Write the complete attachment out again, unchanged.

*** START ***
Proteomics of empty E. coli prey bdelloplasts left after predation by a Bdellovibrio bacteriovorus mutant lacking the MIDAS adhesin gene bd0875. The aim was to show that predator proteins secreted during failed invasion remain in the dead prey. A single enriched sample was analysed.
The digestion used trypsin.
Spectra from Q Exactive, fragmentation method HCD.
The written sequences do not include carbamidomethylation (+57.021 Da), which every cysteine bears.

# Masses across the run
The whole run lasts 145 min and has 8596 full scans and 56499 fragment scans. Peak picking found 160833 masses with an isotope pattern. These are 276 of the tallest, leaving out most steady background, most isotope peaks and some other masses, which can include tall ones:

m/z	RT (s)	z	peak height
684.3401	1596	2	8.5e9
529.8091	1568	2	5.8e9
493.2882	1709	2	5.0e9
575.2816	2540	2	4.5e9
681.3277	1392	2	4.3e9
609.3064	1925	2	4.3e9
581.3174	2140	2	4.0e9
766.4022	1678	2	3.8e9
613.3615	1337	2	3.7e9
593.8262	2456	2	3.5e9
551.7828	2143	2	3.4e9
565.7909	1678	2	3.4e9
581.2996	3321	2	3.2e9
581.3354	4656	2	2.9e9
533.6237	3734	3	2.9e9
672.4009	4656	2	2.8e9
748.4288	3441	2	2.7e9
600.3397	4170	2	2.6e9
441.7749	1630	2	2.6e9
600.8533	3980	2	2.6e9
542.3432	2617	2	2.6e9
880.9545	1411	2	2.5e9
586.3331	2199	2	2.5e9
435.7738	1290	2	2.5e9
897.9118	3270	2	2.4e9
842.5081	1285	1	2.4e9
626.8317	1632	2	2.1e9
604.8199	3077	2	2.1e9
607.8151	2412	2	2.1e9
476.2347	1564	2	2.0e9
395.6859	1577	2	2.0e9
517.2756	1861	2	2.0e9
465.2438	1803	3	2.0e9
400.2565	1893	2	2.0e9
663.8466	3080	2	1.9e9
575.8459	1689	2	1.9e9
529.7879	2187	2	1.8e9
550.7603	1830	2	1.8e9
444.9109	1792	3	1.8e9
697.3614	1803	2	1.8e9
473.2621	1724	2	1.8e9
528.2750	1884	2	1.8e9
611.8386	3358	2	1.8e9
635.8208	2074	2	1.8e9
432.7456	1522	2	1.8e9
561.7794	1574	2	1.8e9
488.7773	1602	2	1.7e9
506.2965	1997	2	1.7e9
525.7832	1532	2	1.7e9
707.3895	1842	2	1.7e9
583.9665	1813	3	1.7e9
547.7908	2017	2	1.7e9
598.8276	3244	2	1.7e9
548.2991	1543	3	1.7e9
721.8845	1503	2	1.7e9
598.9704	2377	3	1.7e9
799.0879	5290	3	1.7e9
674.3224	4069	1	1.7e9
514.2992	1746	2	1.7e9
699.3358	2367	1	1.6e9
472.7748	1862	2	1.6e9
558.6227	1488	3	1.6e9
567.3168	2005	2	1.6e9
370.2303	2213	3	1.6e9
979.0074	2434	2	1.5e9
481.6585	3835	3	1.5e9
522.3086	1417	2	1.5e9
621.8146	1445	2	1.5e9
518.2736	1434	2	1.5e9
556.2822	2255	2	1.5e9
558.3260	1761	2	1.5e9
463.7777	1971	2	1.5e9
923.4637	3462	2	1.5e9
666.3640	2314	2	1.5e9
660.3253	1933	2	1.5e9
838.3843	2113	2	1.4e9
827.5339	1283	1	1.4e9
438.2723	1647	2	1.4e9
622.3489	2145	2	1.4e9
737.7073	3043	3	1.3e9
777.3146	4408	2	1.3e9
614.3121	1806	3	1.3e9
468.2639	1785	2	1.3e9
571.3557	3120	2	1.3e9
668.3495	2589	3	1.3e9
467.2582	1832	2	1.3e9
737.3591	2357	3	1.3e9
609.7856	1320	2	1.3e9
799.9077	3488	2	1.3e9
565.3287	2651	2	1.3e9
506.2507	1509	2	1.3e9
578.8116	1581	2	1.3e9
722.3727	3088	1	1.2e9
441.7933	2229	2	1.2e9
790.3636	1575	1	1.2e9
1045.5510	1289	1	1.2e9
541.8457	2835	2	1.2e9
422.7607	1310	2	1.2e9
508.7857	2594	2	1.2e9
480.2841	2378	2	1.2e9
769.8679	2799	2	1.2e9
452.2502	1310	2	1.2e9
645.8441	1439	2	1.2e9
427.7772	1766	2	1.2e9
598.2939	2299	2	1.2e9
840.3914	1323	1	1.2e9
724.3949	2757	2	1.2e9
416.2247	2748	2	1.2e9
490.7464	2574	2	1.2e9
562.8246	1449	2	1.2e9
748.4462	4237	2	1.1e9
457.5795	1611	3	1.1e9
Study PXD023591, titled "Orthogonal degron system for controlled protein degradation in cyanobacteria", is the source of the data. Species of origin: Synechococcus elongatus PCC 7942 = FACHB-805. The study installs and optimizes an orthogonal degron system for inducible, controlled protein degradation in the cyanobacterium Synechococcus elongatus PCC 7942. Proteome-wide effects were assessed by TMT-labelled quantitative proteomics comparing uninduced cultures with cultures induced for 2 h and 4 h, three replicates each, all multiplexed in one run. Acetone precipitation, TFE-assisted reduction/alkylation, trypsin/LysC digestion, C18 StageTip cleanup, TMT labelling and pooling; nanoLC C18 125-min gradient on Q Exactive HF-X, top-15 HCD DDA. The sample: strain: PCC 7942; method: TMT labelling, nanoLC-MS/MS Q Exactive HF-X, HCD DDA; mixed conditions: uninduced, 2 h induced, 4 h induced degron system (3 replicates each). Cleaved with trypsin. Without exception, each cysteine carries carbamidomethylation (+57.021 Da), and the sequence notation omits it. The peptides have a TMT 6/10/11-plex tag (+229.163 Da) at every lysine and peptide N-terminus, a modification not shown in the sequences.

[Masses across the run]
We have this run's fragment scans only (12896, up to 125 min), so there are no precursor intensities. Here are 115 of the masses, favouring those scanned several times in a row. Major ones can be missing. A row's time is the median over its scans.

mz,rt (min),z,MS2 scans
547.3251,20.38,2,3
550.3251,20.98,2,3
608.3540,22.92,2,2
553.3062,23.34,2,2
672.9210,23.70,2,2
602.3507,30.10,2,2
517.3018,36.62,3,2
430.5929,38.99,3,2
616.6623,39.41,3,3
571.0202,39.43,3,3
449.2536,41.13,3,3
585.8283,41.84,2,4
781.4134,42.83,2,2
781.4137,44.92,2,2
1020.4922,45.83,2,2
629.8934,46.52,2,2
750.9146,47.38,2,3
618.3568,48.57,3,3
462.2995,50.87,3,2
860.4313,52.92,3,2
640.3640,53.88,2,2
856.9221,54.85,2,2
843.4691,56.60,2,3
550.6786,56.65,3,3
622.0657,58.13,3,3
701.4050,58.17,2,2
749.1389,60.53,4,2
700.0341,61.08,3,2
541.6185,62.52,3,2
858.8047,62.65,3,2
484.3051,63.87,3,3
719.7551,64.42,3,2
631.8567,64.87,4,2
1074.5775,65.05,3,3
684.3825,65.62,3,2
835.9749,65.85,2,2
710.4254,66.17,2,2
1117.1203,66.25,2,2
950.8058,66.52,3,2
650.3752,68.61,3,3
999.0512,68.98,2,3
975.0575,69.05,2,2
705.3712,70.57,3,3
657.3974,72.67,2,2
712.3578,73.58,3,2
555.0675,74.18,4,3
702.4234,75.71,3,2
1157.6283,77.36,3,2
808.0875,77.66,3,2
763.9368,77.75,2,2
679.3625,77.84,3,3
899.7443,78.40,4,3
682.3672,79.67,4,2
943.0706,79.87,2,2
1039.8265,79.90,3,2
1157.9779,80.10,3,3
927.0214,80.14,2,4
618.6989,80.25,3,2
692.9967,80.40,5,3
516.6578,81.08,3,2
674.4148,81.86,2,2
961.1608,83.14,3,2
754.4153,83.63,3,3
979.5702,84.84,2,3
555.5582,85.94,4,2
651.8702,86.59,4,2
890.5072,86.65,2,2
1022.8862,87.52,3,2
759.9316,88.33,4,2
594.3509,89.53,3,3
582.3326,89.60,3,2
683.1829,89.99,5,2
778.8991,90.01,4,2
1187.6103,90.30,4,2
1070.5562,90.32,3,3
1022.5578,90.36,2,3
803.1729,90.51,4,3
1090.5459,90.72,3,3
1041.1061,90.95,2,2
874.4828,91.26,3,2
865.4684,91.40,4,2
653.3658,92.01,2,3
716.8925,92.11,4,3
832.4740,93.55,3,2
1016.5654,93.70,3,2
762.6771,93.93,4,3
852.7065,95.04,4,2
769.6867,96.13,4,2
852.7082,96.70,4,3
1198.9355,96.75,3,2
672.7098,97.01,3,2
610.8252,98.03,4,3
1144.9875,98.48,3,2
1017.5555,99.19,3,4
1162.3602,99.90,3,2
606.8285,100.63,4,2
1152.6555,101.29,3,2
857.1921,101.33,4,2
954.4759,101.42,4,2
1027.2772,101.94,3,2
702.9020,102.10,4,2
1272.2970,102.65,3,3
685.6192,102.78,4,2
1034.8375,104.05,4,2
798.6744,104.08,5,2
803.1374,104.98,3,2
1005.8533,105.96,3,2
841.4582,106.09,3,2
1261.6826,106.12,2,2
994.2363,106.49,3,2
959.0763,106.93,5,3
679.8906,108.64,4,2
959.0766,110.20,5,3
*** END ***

Proteomics of empty E. coli prey bdelloplasts left after predation by a Bdellovibrio bacteriovorus mutant lacking the MIDAS adhesin gene bd0875. The aim was to show that predator proteins secreted during failed invasion remain in the dead prey. A single enriched sample was analysed.
The digestion used trypsin.
Spectra from Q Exactive, fragmentation method HCD.
The written sequences do not include carbamidomethylation (+57.021 Da), which every cysteine bears.

# Masses across the run
The whole run lasts 145 min and has 8596 full scans and 56499 fragment scans. Peak picking found 160833 masses with an isotope pattern. These are 276 of the tallest, leaving out most steady background, most isotope peaks and some other masses, which can include tall ones:

m/z	RT (s)	z	peak height
684.3401	1596	2	8.5e9
529.8091	1568	2	5.8e9
493.2882	1709	2	5.0e9
575.2816	2540	2	4.5e9
681.3277	1392	2	4.3e9
609.3064	1925	2	4.3e9
581.3174	2140	2	4.0e9
766.4022	1678	2	3.8e9
613.3615	1337	2	3.7e9
593.8262	2456	2	3.5e9
551.7828	2143	2	3.4e9
565.7909	1678	2	3.4e9
581.2996	3321	2	3.2e9
581.3354	4656	2	2.9e9
533.6237	3734	3	2.9e9
672.4009	4656	2	2.8e9
748.4288	3441	2	2.7e9
600.3397	4170	2	2.6e9
441.7749	1630	2	2.6e9
600.8533	3980	2	2.6e9
542.3432	2617	2	2.6e9
880.9545	1411	2	2.5e9
586.3331	2199	2	2.5e9
435.7738	1290	2	2.5e9
897.9118	3270	2	2.4e9
842.5081	1285	1	2.4e9
626.8317	1632	2	2.1e9
604.8199	3077	2	2.1e9
607.8151	2412	2	2.1e9
476.2347	1564	2	2.0e9
395.6859	1577	2	2.0e9
517.2756	1861	2	2.0e9
465.2438	1803	3	2.0e9
400.2565	1893	2	2.0e9
663.8466	3080	2	1.9e9
575.8459	1689	2	1.9e9
529.7879	2187	2	1.8e9
550.7603	1830	2	1.8e9
444.9109	1792	3	1.8e9
697.3614	1803	2	1.8e9
473.2621	1724	2	1.8e9
528.2750	1884	2	1.8e9
611.8386	3358	2	1.8e9
635.8208	2074	2	1.8e9
432.7456	1522	2	1.8e9
561.7794	1574	2	1.8e9
488.7773	1602	2	1.7e9
506.2965	1997	2	1.7e9
525.7832	1532	2	1.7e9
707.3895	1842	2	1.7e9
583.9665	1813	3	1.7e9
547.7908	2017	2	1.7e9
598.8276	3244	2	1.7e9
548.2991	1543	3	1.7e9
721.8845	1503	2	1.7e9
598.9704	2377	3	1.7e9
799.0879	5290	3	1.7e9
674.3224	4069	1	1.7e9
514.2992	1746	2	1.7e9
699.3358	2367	1	1.6e9
472.7748	1862	2	1.6e9
558.6227	1488	3	1.6e9
567.3168	2005	2	1.6e9
370.2303	2213	3	1.6e9
979.0074	2434	2	1.5e9
481.6585	3835	3	1.5e9
522.3086	1417	2	1.5e9
621.8146	1445	2	1.5e9
518.2736	1434	2	1.5e9
556.2822	2255	2	1.5e9
558.3260	1761	2	1.5e9
463.7777	1971	2	1.5e9
923.4637	3462	2	1.5e9
666.3640	2314	2	1.5e9
660.3253	1933	2	1.5e9
838.3843	2113	2	1.4e9
827.5339	1283	1	1.4e9
438.2723	1647	2	1.4e9
622.3489	2145	2	1.4e9
737.7073	3043	3	1.3e9
777.3146	4408	2	1.3e9
614.3121	1806	3	1.3e9
468.2639	1785	2	1.3e9
571.3557	3120	2	1.3e9
668.3495	2589	3	1.3e9
467.2582	1832	2	1.3e9
737.3591	2357	3	1.3e9
609.7856	1320	2	1.3e9
799.9077	3488	2	1.3e9
565.3287	2651	2	1.3e9
506.2507	1509	2	1.3e9
578.8116	1581	2	1.3e9
722.3727	3088	1	1.2e9
441.7933	2229	2	1.2e9
790.3636	1575	1	1.2e9
1045.5510	1289	1	1.2e9
541.8457	2835	2	1.2e9
422.7607	1310	2	1.2e9
508.7857	2594	2	1.2e9
480.2841	2378	2	1.2e9
769.8679	2799	2	1.2e9
452.2502	1310	2	1.2e9
645.8441	1439	2	1.2e9
427.7772	1766	2	1.2e9
598.2939	2299	2	1.2e9
840.3914	1323	1	1.2e9
724.3949	2757	2	1.2e9
416.2247	2748	2	1.2e9
490.7464	2574	2	1.2e9
562.8246	1449	2	1.2e9
748.4462	4237	2	1.1e9
457.5795	1611	3	1.1e9
Study PXD023591, titled "Orthogonal degron system for controlled protein degradation in cyanobacteria", is the source of the data. Species of origin: Synechococcus elongatus PCC 7942 = FACHB-805. The study installs and optimizes an orthogonal degron system for inducible, controlled protein degradation in the cyanobacterium Synechococcus elongatus PCC 7942. Proteome-wide effects were assessed by TMT-labelled quantitative proteomics comparing uninduced cultures with cultures induced for 2 h and 4 h, three replicates each, all multiplexed in one run. Acetone precipitation, TFE-assisted reduction/alkylation, trypsin/LysC digestion, C18 StageTip cleanup, TMT labelling and pooling; nanoLC C18 125-min gradient on Q Exactive HF-X, top-15 HCD DDA. The sample: strain: PCC 7942; method: TMT labelling, nanoLC-MS/MS Q Exactive HF-X, HCD DDA; mixed conditions: uninduced, 2 h induced, 4 h induced degron system (3 replicates each). Cleaved with trypsin. Without exception, each cysteine carries carbamidomethylation (+57.021 Da), and the sequence notation omits it. The peptides have a TMT 6/10/11-plex tag (+229.163 Da) at every lysine and peptide N-terminus, a modification not shown in the sequences.

[Masses across the run]
We have this run's fragment scans only (12896, up to 125 min), so there are no precursor intensities. Here are 115 of the masses, favouring those scanned several times in a row. Major ones can be missing. A row's time is the median over its scans.

mz,rt (min),z,MS2 scans
547.3251,20.38,2,3
550.3251,20.98,2,3
608.3540,22.92,2,2
553.3062,23.34,2,2
672.9210,23.70,2,2
602.3507,30.10,2,2
517.3018,36.62,3,2
430.5929,38.99,3,2
616.6623,39.41,3,3
571.0202,39.43,3,3
449.2536,41.13,3,3
585.8283,41.84,2,4
781.4134,42.83,2,2
781.4137,44.92,2,2
1020.4922,45.83,2,2
629.8934,46.52,2,2
750.9146,47.38,2,3
618.3568,48.57,3,3
462.2995,50.87,3,2
860.4313,52.92,3,2
640.3640,53.88,2,2
856.9221,54.85,2,2
843.4691,56.60,2,3
550.6786,56.65,3,3
622.0657,58.13,3,3
701.4050,58.17,2,2
749.1389,60.53,4,2
700.0341,61.08,3,2
541.6185,62.52,3,2
858.8047,62.65,3,2
484.3051,63.87,3,3
719.7551,64.42,3,2
631.8567,64.87,4,2
1074.5775,65.05,3,3
684.3825,65.62,3,2
835.9749,65.85,2,2
710.4254,66.17,2,2
1117.1203,66.25,2,2
950.8058,66.52,3,2
650.3752,68.61,3,3
999.0512,68.98,2,3
975.0575,69.05,2,2
705.3712,70.57,3,3
657.3974,72.67,2,2
712.3578,73.58,3,2
555.0675,74.18,4,3
702.4234,75.71,3,2
1157.6283,77.36,3,2
808.0875,77.66,3,2
763.9368,77.75,2,2
679.3625,77.84,3,3
899.7443,78.40,4,3
682.3672,79.67,4,2
943.0706,79.87,2,2
1039.8265,79.90,3,2
1157.9779,80.10,3,3
927.0214,80.14,2,4
618.6989,80.25,3,2
692.9967,80.40,5,3
516.6578,81.08,3,2
674.4148,81.86,2,2
961.1608,83.14,3,2
754.4153,83.63,3,3
979.5702,84.84,2,3
555.5582,85.94,4,2
651.8702,86.59,4,2
890.5072,86.65,2,2
1022.8862,87.52,3,2
759.9316,88.33,4,2
594.3509,89.53,3,3
582.3326,89.60,3,2
683.1829,89.99,5,2
778.8991,90.01,4,2
1187.6103,90.30,4,2
1070.5562,90.32,3,3
1022.5578,90.36,2,3
803.1729,90.51,4,3
1090.5459,90.72,3,3
1041.1061,90.95,2,2
874.4828,91.26,3,2
865.4684,91.40,4,2
653.3658,92.01,2,3
716.8925,92.11,4,3
832.4740,93.55,3,2
1016.5654,93.70,3,2
762.6771,93.93,4,3
852.7065,95.04,4,2
769.6867,96.13,4,2
852.7082,96.70,4,3
1198.9355,96.75,3,2
672.7098,97.01,3,2
610.8252,98.03,4,3
1144.9875,98.48,3,2
1017.5555,99.19,3,4
1162.3602,99.90,3,2
606.8285,100.63,4,2
1152.6555,101.29,3,2
857.1921,101.33,4,2
954.4759,101.42,4,2
1027.2772,101.94,3,2
702.9020,102.10,4,2
1272.2970,102.65,3,3
685.6192,102.78,4,2
1034.8375,104.05,4,2
798.6744,104.08,5,2
803.1374,104.98,3,2
1005.8533,105.96,3,2
841.4582,106.09,3,2
1261.6826,106.12,2,2
994.2363,106.49,3,2
959.0763,106.93,5,3
679.8906,108.64,4,2
959.0766,110.20,5,3